Sixth grade is the witching time for authors of middle-grade (mg) novels. That’s because twelve is the magic age, for both sexes: a turning-point year. Girls are not quite out of the pink-bedspread and silky-pony stage, but are thinking ahead to prom dates and prospective mates. Boys are generally two years behind on overall development, but at twelve they’re gaining strength—on the
cusp of potentially doing all those crazy things they dreamed about as five-year-olds, but terrified at the same time. They want guidance, but it’s not cool to ask for it.
Capturing that state of mind is what made Jeff Kinney’s Wimpy Kid so popular, to be followed by the inevitable imitators. The Strange Case of Origami Yoda is similar in style, but takes off in a more interesting direction.
Dwight is seriously weird. He picks his nose, cracks his knuckles, wears the same T-shirt every day for a week, lies on the floor in the library, answers questions with total irrelevancies, dug a hole in the back yard and sat in it for days—AND made an origami finger puppet that looks like Yoda and can answer your most perplexing questions. Except for the biggest question: is Origami Yoda real? That’s what Tommy, our narrator, wants to know, and that’s his project: to assemble a case file of stories about this
strangely sapient piece of paper and decide where the evidence lies. Is Dwight just making up these answers out of his own nerdy brain, or is there some transcendent wisdom at work? Tommy wants to believe the latter, as much as Harvey the skeptic wants to disbelieve (Harvey writes a response to each story). Most of the other kids in the class are with Tommy, but the evidence is inconclusive: “the truth is that not all of Yoda’s answers have been magical. Some of them have in fact been really annoying.”
Finally, after an argument with Tommy, Dwight wads up the paper and throws it away. This inspires Harvey to make his own cynical O.Y.–but it just doesn’t seem to have the power or the mystique of the original one, and the timing couldn’t be worse. Tommy is approaching a middle-grade turning point: should he ask his dream girl Sara to dance at the upcoming PTA Fun Night, or play it safe and not risk the embarrassment when she turns him down? Does he step out in faith or be realistic?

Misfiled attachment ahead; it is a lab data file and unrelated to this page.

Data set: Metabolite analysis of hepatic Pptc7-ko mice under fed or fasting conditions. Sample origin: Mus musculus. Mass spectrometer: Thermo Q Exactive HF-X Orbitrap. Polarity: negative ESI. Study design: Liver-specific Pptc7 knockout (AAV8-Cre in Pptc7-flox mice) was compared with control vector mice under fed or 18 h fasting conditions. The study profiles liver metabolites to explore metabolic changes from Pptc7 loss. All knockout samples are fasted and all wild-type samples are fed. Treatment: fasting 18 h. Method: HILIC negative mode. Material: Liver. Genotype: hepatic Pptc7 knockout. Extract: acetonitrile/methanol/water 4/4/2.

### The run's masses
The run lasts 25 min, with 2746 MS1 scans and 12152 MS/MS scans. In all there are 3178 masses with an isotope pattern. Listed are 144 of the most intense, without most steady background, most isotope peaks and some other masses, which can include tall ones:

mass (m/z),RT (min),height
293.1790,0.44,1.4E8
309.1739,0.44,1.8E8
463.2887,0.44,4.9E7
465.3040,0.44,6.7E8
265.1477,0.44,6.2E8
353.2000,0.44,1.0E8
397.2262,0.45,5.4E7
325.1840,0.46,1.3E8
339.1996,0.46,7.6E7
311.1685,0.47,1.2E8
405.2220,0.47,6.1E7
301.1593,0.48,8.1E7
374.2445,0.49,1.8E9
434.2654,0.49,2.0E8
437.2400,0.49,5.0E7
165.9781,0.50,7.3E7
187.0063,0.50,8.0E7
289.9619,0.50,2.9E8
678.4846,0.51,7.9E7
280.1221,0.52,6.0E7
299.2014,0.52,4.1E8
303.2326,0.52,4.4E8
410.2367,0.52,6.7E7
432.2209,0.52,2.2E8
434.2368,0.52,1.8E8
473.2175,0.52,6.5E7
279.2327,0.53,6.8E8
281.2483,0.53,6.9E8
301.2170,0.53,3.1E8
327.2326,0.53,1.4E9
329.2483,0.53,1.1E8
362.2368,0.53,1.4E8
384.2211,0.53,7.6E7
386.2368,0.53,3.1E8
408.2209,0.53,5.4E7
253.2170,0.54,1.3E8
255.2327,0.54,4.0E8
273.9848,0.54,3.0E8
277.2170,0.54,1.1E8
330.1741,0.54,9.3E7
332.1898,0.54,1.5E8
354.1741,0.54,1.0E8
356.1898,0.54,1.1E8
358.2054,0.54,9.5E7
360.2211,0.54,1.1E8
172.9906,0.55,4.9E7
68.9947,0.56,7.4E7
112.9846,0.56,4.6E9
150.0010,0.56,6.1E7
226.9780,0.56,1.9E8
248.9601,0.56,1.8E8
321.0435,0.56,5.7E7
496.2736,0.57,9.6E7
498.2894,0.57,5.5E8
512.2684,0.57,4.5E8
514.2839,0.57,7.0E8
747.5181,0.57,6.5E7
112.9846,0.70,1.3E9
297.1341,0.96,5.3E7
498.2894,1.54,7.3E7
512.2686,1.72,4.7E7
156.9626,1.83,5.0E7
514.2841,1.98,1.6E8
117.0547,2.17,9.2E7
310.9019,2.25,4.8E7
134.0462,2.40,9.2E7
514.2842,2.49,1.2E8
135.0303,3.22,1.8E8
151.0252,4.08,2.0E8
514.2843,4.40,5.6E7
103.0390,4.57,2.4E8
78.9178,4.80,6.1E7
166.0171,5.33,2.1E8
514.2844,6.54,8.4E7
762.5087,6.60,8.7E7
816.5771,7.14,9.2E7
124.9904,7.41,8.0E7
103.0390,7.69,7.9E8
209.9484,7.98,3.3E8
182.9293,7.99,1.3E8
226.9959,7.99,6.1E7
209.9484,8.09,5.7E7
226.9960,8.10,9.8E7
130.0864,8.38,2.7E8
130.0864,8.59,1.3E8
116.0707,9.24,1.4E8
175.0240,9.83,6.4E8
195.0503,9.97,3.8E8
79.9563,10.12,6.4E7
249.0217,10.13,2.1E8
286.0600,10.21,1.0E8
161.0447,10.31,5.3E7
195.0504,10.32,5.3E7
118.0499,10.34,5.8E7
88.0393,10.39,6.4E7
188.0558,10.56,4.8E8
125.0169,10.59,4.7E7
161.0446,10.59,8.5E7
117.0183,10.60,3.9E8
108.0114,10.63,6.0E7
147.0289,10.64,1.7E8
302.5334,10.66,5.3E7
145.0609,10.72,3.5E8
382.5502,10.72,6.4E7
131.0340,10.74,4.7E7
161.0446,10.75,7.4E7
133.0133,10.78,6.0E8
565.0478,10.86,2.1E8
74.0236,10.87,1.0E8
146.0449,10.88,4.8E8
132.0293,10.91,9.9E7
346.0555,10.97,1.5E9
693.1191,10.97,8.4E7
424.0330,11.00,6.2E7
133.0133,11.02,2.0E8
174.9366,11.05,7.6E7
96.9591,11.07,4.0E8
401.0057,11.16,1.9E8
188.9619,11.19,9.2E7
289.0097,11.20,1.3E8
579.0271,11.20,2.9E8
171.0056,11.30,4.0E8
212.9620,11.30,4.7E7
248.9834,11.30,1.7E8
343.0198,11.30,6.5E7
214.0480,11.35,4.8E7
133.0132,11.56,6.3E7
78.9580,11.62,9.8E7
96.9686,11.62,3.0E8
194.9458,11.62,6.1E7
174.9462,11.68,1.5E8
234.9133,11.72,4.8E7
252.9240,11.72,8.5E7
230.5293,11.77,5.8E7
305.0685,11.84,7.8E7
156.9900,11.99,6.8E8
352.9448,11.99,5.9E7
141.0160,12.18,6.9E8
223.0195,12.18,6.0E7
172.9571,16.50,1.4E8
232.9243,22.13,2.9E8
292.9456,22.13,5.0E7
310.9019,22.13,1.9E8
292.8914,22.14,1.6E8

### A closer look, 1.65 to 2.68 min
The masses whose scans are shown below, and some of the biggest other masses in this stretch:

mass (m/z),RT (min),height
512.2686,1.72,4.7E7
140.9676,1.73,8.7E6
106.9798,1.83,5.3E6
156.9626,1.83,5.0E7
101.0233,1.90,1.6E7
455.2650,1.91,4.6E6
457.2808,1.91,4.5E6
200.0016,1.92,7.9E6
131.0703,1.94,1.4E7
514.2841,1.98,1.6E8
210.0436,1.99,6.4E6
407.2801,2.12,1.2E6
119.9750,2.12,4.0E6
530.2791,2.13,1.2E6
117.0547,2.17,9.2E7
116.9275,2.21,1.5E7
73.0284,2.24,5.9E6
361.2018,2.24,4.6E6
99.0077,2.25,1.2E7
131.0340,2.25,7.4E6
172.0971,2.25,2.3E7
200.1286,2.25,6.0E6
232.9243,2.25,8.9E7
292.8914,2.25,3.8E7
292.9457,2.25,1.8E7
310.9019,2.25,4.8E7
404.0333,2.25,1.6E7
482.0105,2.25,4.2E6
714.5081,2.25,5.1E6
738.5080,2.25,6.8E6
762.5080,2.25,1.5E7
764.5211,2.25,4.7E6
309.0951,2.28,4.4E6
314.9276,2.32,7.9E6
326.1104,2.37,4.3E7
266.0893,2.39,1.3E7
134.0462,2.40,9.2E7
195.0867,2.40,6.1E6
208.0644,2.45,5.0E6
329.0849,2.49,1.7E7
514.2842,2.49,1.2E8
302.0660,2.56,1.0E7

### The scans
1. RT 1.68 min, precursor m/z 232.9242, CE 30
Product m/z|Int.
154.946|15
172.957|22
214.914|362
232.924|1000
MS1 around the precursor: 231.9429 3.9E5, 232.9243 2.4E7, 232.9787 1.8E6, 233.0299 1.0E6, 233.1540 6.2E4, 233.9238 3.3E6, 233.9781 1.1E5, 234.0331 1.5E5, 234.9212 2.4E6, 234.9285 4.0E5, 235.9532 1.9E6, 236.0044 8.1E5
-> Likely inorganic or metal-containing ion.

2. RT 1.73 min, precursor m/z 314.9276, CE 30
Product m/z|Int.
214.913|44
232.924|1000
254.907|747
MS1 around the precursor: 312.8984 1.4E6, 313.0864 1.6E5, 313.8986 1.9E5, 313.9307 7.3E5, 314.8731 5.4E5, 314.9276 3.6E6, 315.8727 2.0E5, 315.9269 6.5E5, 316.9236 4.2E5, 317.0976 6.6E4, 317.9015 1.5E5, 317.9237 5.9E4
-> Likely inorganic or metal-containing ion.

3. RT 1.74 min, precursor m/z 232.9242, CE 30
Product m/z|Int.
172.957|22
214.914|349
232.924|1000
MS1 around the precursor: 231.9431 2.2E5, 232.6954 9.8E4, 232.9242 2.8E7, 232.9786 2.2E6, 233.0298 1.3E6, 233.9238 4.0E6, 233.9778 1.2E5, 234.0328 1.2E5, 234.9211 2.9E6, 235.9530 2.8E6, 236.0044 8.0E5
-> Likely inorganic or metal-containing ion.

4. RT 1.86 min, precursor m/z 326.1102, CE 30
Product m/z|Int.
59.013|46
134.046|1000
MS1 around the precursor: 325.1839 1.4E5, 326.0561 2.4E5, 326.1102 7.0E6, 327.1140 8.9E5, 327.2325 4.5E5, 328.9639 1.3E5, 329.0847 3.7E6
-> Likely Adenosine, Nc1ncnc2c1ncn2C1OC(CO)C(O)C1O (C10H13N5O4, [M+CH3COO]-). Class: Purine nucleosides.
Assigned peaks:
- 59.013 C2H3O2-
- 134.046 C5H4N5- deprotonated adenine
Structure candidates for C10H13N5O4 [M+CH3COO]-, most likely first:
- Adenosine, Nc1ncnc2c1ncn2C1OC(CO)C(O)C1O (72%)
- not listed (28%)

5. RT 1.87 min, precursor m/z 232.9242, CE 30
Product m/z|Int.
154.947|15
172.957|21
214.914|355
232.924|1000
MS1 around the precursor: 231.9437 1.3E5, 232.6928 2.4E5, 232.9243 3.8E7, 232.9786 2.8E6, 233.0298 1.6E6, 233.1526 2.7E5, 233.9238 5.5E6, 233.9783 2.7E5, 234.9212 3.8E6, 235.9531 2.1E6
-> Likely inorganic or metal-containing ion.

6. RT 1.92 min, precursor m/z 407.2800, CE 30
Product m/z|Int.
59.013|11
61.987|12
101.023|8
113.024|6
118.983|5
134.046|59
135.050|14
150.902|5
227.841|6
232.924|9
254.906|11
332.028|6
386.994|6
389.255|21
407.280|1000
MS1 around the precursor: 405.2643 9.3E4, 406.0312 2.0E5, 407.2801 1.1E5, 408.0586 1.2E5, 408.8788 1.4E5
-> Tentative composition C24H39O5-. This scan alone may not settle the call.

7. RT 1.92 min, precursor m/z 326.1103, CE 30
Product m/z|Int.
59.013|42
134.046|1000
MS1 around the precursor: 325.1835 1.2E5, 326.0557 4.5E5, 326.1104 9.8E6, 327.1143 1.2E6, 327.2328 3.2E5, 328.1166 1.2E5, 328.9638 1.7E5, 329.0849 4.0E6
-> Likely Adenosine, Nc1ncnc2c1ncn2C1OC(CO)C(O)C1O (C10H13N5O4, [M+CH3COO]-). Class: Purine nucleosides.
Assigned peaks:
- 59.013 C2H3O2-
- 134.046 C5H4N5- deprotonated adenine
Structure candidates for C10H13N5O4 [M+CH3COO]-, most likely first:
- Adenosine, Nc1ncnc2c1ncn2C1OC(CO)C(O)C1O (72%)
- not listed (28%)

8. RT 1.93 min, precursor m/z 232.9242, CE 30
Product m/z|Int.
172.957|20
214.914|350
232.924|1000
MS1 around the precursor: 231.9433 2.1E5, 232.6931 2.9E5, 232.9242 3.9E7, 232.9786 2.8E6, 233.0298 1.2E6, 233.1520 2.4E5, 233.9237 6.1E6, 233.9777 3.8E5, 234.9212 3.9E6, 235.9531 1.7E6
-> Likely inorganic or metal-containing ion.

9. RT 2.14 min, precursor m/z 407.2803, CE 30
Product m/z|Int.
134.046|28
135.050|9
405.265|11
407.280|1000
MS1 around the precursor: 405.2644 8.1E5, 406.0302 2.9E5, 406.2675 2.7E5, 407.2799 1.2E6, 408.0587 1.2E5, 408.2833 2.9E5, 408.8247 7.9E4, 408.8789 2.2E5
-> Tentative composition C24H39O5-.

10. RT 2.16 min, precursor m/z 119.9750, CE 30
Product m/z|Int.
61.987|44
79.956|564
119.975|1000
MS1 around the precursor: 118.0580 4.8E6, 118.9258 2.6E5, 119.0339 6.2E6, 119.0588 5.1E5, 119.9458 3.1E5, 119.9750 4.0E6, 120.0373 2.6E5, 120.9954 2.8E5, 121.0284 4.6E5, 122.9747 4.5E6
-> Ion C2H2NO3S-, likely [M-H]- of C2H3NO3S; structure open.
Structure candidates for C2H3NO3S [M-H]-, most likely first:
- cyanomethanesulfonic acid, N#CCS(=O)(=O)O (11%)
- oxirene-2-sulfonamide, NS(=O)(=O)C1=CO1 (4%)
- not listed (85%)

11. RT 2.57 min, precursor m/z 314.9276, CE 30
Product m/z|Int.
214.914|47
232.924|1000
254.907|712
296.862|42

A resurrected Origami Yoda plays a part in his decision, and influences the whole evening: “Something was going on here that was bigger than a hoax, and I wanted to be part of it, whether it was magic or luck or the Force of whatever.”
In spite of some mild bathroom humor and typical sixth-grade name-calling, this is rather a sweet story about the follies and foibles of middle school. But it could also be interesting as an examination of faith in whatever gets you through the night. Night for a sixth-grader in fortunately not that dark, or not in this book: even seriously-weird Dwight ends up having a great time at Fun Night. The burning question posed by Tommy’s investigation goes unanswered–or rather the answer is slightly different for everybody. But they can all get along and enjoy the party, which seems to be all that really matters.
The Strange Case of Origami Yoda quickly became a best-seller last year and popular demand has spun off a sequel: Darth Paper Strikes Back. Its humor and originality is enough to account for that, but it can also be seen as a lesson on tolerance and acceptance—and perhaps even faith as the great unanswerable question. To the extent that your 9-to-14-year-old can engage in the discussion, it might be worth reading the book together to see how Tommy goes about “proving” Origami Yoda’s validity. How does it compare with the way contemporary adults go about proving God’s existence or non-existence? Does Christian belief depend on anecdote and personal preference, or do we have more solid ground to build on?
Of course, your 9-to-14-year-old might sputter, “Mom! It’s just a funny book!” Okay: fair enough. It is that. So read it and then see if you can follow the directions on the back page for making your own Origami Yoda. Just don’t ask it any questions. And Lord willing, next week I’ll write about a novel for teens that looks at similar questions from a completely different angle.